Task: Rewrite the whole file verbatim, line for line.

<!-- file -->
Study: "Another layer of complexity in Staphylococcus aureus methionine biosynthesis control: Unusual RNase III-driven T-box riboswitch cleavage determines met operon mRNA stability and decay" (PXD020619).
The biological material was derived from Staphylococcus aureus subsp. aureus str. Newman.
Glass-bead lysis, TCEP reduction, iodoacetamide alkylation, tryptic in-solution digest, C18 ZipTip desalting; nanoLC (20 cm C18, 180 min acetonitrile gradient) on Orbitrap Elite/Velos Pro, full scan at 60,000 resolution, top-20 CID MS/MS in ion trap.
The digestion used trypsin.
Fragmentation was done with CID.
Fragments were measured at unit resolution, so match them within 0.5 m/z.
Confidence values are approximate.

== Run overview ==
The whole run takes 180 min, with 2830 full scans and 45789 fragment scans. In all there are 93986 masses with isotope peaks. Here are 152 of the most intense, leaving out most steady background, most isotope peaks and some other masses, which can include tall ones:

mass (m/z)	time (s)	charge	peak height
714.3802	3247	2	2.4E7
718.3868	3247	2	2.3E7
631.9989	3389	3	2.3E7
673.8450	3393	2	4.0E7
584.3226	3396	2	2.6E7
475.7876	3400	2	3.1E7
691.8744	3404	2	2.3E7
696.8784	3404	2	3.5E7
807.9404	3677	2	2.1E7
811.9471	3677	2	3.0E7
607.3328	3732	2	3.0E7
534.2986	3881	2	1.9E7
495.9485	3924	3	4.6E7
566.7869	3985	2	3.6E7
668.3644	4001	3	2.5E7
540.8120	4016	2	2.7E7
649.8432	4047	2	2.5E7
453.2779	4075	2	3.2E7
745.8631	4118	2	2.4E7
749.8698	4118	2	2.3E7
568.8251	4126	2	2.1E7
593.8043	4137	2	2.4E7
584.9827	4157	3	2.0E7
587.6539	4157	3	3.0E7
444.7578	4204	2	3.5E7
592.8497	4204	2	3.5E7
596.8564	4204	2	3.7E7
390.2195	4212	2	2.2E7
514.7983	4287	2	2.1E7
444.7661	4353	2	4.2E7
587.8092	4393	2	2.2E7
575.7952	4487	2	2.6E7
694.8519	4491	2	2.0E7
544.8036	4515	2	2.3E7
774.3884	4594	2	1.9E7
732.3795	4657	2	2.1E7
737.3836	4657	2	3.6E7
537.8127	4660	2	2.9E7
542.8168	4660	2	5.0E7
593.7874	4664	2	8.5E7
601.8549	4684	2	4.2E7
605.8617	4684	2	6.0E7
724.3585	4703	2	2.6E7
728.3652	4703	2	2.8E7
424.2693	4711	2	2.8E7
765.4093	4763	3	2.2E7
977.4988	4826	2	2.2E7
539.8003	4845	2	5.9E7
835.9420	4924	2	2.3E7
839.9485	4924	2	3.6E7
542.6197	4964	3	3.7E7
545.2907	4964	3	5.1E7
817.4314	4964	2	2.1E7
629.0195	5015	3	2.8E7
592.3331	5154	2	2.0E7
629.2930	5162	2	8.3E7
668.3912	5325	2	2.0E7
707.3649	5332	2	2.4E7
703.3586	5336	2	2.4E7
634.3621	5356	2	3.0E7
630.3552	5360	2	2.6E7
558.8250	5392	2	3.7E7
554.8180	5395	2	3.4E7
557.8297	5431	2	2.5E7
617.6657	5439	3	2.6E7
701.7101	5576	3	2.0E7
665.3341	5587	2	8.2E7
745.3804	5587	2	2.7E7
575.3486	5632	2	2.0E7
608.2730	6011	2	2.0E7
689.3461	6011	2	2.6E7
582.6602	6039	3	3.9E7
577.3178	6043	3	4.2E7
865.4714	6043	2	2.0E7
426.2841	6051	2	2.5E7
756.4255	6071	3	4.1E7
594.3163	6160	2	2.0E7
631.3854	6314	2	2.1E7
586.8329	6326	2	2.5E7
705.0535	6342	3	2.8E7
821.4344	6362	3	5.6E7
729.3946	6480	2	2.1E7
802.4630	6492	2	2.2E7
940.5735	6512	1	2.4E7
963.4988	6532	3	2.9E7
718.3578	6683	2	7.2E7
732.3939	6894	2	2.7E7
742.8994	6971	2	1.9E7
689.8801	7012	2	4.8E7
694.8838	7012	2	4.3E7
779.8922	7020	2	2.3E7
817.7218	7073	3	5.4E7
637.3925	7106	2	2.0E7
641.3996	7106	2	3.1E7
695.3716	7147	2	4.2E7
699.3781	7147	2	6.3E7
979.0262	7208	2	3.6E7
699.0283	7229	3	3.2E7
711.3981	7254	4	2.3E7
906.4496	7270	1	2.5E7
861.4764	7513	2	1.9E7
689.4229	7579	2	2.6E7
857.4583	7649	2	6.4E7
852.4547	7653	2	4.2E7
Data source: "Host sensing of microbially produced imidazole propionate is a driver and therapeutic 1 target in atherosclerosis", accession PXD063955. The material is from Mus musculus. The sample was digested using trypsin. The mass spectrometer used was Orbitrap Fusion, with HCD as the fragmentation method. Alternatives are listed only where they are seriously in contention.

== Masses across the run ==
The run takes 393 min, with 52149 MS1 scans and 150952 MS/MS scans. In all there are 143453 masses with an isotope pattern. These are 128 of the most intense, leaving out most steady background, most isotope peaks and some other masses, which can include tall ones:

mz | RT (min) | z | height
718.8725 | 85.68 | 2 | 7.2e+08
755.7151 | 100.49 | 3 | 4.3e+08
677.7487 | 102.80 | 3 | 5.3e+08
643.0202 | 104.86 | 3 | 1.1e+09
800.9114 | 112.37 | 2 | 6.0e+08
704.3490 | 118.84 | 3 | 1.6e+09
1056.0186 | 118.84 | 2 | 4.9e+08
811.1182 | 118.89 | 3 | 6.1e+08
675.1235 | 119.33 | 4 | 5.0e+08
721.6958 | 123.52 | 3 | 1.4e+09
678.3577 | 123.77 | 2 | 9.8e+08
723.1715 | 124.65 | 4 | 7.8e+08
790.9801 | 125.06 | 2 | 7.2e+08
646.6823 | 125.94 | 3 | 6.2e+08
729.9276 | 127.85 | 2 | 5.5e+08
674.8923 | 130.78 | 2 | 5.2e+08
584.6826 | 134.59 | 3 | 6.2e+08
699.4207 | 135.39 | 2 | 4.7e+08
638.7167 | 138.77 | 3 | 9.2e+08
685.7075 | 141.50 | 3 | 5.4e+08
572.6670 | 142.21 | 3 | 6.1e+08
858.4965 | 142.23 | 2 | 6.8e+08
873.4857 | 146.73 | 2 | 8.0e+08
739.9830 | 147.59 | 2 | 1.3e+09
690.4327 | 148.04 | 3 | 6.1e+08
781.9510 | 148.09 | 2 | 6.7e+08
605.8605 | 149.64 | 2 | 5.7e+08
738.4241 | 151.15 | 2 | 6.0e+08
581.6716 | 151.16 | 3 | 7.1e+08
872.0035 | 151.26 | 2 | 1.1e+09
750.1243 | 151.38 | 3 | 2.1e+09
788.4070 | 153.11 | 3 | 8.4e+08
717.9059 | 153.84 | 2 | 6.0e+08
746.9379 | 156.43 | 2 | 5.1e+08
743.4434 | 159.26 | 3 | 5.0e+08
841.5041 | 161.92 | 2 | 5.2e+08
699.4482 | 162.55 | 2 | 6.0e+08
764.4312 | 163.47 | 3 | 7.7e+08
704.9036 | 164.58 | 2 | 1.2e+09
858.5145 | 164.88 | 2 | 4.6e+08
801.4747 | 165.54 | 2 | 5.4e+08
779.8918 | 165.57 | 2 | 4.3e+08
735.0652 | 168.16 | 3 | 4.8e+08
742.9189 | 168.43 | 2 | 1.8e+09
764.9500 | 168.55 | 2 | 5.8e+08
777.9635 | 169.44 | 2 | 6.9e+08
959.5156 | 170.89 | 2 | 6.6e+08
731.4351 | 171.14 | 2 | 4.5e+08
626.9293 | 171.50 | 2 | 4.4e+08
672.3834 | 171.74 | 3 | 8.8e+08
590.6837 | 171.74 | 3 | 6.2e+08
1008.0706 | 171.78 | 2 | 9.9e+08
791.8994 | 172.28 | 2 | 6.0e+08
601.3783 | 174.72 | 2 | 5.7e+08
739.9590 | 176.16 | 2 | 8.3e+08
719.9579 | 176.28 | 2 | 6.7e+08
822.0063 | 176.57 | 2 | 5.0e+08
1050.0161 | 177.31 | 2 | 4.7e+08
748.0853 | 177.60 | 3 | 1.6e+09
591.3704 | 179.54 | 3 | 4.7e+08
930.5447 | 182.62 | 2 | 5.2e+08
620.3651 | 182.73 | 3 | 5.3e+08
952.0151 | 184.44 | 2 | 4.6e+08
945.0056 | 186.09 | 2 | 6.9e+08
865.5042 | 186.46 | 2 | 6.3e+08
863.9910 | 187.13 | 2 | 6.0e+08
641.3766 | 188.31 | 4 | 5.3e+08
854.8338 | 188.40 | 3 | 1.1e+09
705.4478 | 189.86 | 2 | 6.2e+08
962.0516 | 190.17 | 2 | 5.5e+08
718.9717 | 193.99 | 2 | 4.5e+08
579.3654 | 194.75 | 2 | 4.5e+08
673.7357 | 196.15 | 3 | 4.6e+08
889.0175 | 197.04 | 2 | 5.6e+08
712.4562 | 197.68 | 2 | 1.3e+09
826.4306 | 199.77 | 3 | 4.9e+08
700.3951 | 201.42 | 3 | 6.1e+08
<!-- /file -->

Study: "Another layer of complexity in Staphylococcus aureus methionine biosynthesis control: Unusual RNase III-driven T-box riboswitch cleavage determines met operon mRNA stability and decay" (PXD020619).
The biological material was derived from Staphylococcus aureus subsp. aureus str. Newman.
Glass-bead lysis, TCEP reduction, iodoacetamide alkylation, tryptic in-solution digest, C18 ZipTip desalting; nanoLC (20 cm C18, 180 min acetonitrile gradient) on Orbitrap Elite/Velos Pro, full scan at 60,000 resolution, top-20 CID MS/MS in ion trap.
The digestion used trypsin.
Fragmentation was done with CID.
Fragments were measured at unit resolution, so match them within 0.5 m/z.
Confidence values are approximate.

== Run overview ==
The whole run takes 180 min, with 2830 full scans and 45789 fragment scans. In all there are 93986 masses with isotope peaks. Here are 152 of the most intense, leaving out most steady background, most isotope peaks and some other masses, which can include tall ones:

mass (m/z)	time (s)	charge	peak height
714.3802	3247	2	2.4E7
718.3868	3247	2	2.3E7
631.9989	3389	3	2.3E7
673.8450	3393	2	4.0E7
584.3226	3396	2	2.6E7
475.7876	3400	2	3.1E7
691.8744	3404	2	2.3E7
696.8784	3404	2	3.5E7
807.9404	3677	2	2.1E7
811.9471	3677	2	3.0E7
607.3328	3732	2	3.0E7
534.2986	3881	2	1.9E7
495.9485	3924	3	4.6E7
566.7869	3985	2	3.6E7
668.3644	4001	3	2.5E7
540.8120	4016	2	2.7E7
649.8432	4047	2	2.5E7
453.2779	4075	2	3.2E7
745.8631	4118	2	2.4E7
749.8698	4118	2	2.3E7
568.8251	4126	2	2.1E7
593.8043	4137	2	2.4E7
584.9827	4157	3	2.0E7
587.6539	4157	3	3.0E7
444.7578	4204	2	3.5E7
592.8497	4204	2	3.5E7
596.8564	4204	2	3.7E7
390.2195	4212	2	2.2E7
514.7983	4287	2	2.1E7
444.7661	4353	2	4.2E7
587.8092	4393	2	2.2E7
575.7952	4487	2	2.6E7
694.8519	4491	2	2.0E7
544.8036	4515	2	2.3E7
774.3884	4594	2	1.9E7
732.3795	4657	2	2.1E7
737.3836	4657	2	3.6E7
537.8127	4660	2	2.9E7
542.8168	4660	2	5.0E7
593.7874	4664	2	8.5E7
601.8549	4684	2	4.2E7
605.8617	4684	2	6.0E7
724.3585	4703	2	2.6E7
728.3652	4703	2	2.8E7
424.2693	4711	2	2.8E7
765.4093	4763	3	2.2E7
977.4988	4826	2	2.2E7
539.8003	4845	2	5.9E7
835.9420	4924	2	2.3E7
839.9485	4924	2	3.6E7
542.6197	4964	3	3.7E7
545.2907	4964	3	5.1E7
817.4314	4964	2	2.1E7
629.0195	5015	3	2.8E7
592.3331	5154	2	2.0E7
629.2930	5162	2	8.3E7
668.3912	5325	2	2.0E7
707.3649	5332	2	2.4E7
703.3586	5336	2	2.4E7
634.3621	5356	2	3.0E7
630.3552	5360	2	2.6E7
558.8250	5392	2	3.7E7
554.8180	5395	2	3.4E7
557.8297	5431	2	2.5E7
617.6657	5439	3	2.6E7
701.7101	5576	3	2.0E7
665.3341	5587	2	8.2E7
745.3804	5587	2	2.7E7
575.3486	5632	2	2.0E7
608.2730	6011	2	2.0E7
689.3461	6011	2	2.6E7
582.6602	6039	3	3.9E7
577.3178	6043	3	4.2E7
865.4714	6043	2	2.0E7
426.2841	6051	2	2.5E7
756.4255	6071	3	4.1E7
594.3163	6160	2	2.0E7
631.3854	6314	2	2.1E7
586.8329	6326	2	2.5E7
705.0535	6342	3	2.8E7
821.4344	6362	3	5.6E7
729.3946	6480	2	2.1E7
802.4630	6492	2	2.2E7
940.5735	6512	1	2.4E7
963.4988	6532	3	2.9E7
718.3578	6683	2	7.2E7
732.3939	6894	2	2.7E7
742.8994	6971	2	1.9E7
689.8801	7012	2	4.8E7
694.8838	7012	2	4.3E7
779.8922	7020	2	2.3E7
817.7218	7073	3	5.4E7
637.3925	7106	2	2.0E7
641.3996	7106	2	3.1E7
695.3716	7147	2	4.2E7
699.3781	7147	2	6.3E7
979.0262	7208	2	3.6E7
699.0283	7229	3	3.2E7
711.3981	7254	4	2.3E7
906.4496	7270	1	2.5E7
861.4764	7513	2	1.9E7
689.4229	7579	2	2.6E7
857.4583	7649	2	6.4E7
852.4547	7653	2	4.2E7
Data source: "Host sensing of microbially produced imidazole propionate is a driver and therapeutic 1 target in atherosclerosis", accession PXD063955. The material is from Mus musculus. The sample was digested using trypsin. The mass spectrometer used was Orbitrap Fusion, with HCD as the fragmentation method. Alternatives are listed only where they are seriously in contention.

== Masses across the run ==
The run takes 393 min, with 52149 MS1 scans and 150952 MS/MS scans. In all there are 143453 masses with an isotope pattern. These are 128 of the most intense, leaving out most steady background, most isotope peaks and some other masses, which can include tall ones:

mz | RT (min) | z | height
718.8725 | 85.68 | 2 | 7.2e+08
755.7151 | 100.49 | 3 | 4.3e+08
677.7487 | 102.80 | 3 | 5.3e+08
643.0202 | 104.86 | 3 | 1.1e+09
800.9114 | 112.37 | 2 | 6.0e+08
704.3490 | 118.84 | 3 | 1.6e+09
1056.0186 | 118.84 | 2 | 4.9e+08
811.1182 | 118.89 | 3 | 6.1e+08
675.1235 | 119.33 | 4 | 5.0e+08
721.6958 | 123.52 | 3 | 1.4e+09
678.3577 | 123.77 | 2 | 9.8e+08
723.1715 | 124.65 | 4 | 7.8e+08
790.9801 | 125.06 | 2 | 7.2e+08
646.6823 | 125.94 | 3 | 6.2e+08
729.9276 | 127.85 | 2 | 5.5e+08
674.8923 | 130.78 | 2 | 5.2e+08
584.6826 | 134.59 | 3 | 6.2e+08
699.4207 | 135.39 | 2 | 4.7e+08
638.7167 | 138.77 | 3 | 9.2e+08
685.7075 | 141.50 | 3 | 5.4e+08
572.6670 | 142.21 | 3 | 6.1e+08
858.4965 | 142.23 | 2 | 6.8e+08
873.4857 | 146.73 | 2 | 8.0e+08
739.9830 | 147.59 | 2 | 1.3e+09
690.4327 | 148.04 | 3 | 6.1e+08
781.9510 | 148.09 | 2 | 6.7e+08
605.8605 | 149.64 | 2 | 5.7e+08
738.4241 | 151.15 | 2 | 6.0e+08
581.6716 | 151.16 | 3 | 7.1e+08
872.0035 | 151.26 | 2 | 1.1e+09
750.1243 | 151.38 | 3 | 2.1e+09
788.4070 | 153.11 | 3 | 8.4e+08
717.9059 | 153.84 | 2 | 6.0e+08
746.9379 | 156.43 | 2 | 5.1e+08
743.4434 | 159.26 | 3 | 5.0e+08
841.5041 | 161.92 | 2 | 5.2e+08
699.4482 | 162.55 | 2 | 6.0e+08
764.4312 | 163.47 | 3 | 7.7e+08
704.9036 | 164.58 | 2 | 1.2e+09
858.5145 | 164.88 | 2 | 4.6e+08
801.4747 | 165.54 | 2 | 5.4e+08
779.8918 | 165.57 | 2 | 4.3e+08
735.0652 | 168.16 | 3 | 4.8e+08
742.9189 | 168.43 | 2 | 1.8e+09
764.9500 | 168.55 | 2 | 5.8e+08
777.9635 | 169.44 | 2 | 6.9e+08
959.5156 | 170.89 | 2 | 6.6e+08
731.4351 | 171.14 | 2 | 4.5e+08
626.9293 | 171.50 | 2 | 4.4e+08
672.3834 | 171.74 | 3 | 8.8e+08
590.6837 | 171.74 | 3 | 6.2e+08
1008.0706 | 171.78 | 2 | 9.9e+08
791.8994 | 172.28 | 2 | 6.0e+08
601.3783 | 174.72 | 2 | 5.7e+08
739.9590 | 176.16 | 2 | 8.3e+08
719.9579 | 176.28 | 2 | 6.7e+08
822.0063 | 176.57 | 2 | 5.0e+08
1050.0161 | 177.31 | 2 | 4.7e+08
748.0853 | 177.60 | 3 | 1.6e+09
591.3704 | 179.54 | 3 | 4.7e+08
930.5447 | 182.62 | 2 | 5.2e+08
620.3651 | 182.73 | 3 | 5.3e+08
952.0151 | 184.44 | 2 | 4.6e+08
945.0056 | 186.09 | 2 | 6.9e+08
865.5042 | 186.46 | 2 | 6.3e+08
863.9910 | 187.13 | 2 | 6.0e+08
641.3766 | 188.31 | 4 | 5.3e+08
854.8338 | 188.40 | 3 | 1.1e+09
705.4478 | 189.86 | 2 | 6.2e+08
962.0516 | 190.17 | 2 | 5.5e+08
718.9717 | 193.99 | 2 | 4.5e+08
579.3654 | 194.75 | 2 | 4.5e+08
673.7357 | 196.15 | 3 | 4.6e+08
889.0175 | 197.04 | 2 | 5.6e+08
712.4562 | 197.68 | 2 | 1.3e+09
826.4306 | 199.77 | 3 | 4.9e+08
700.3951 | 201.42 | 3 | 6.1e+08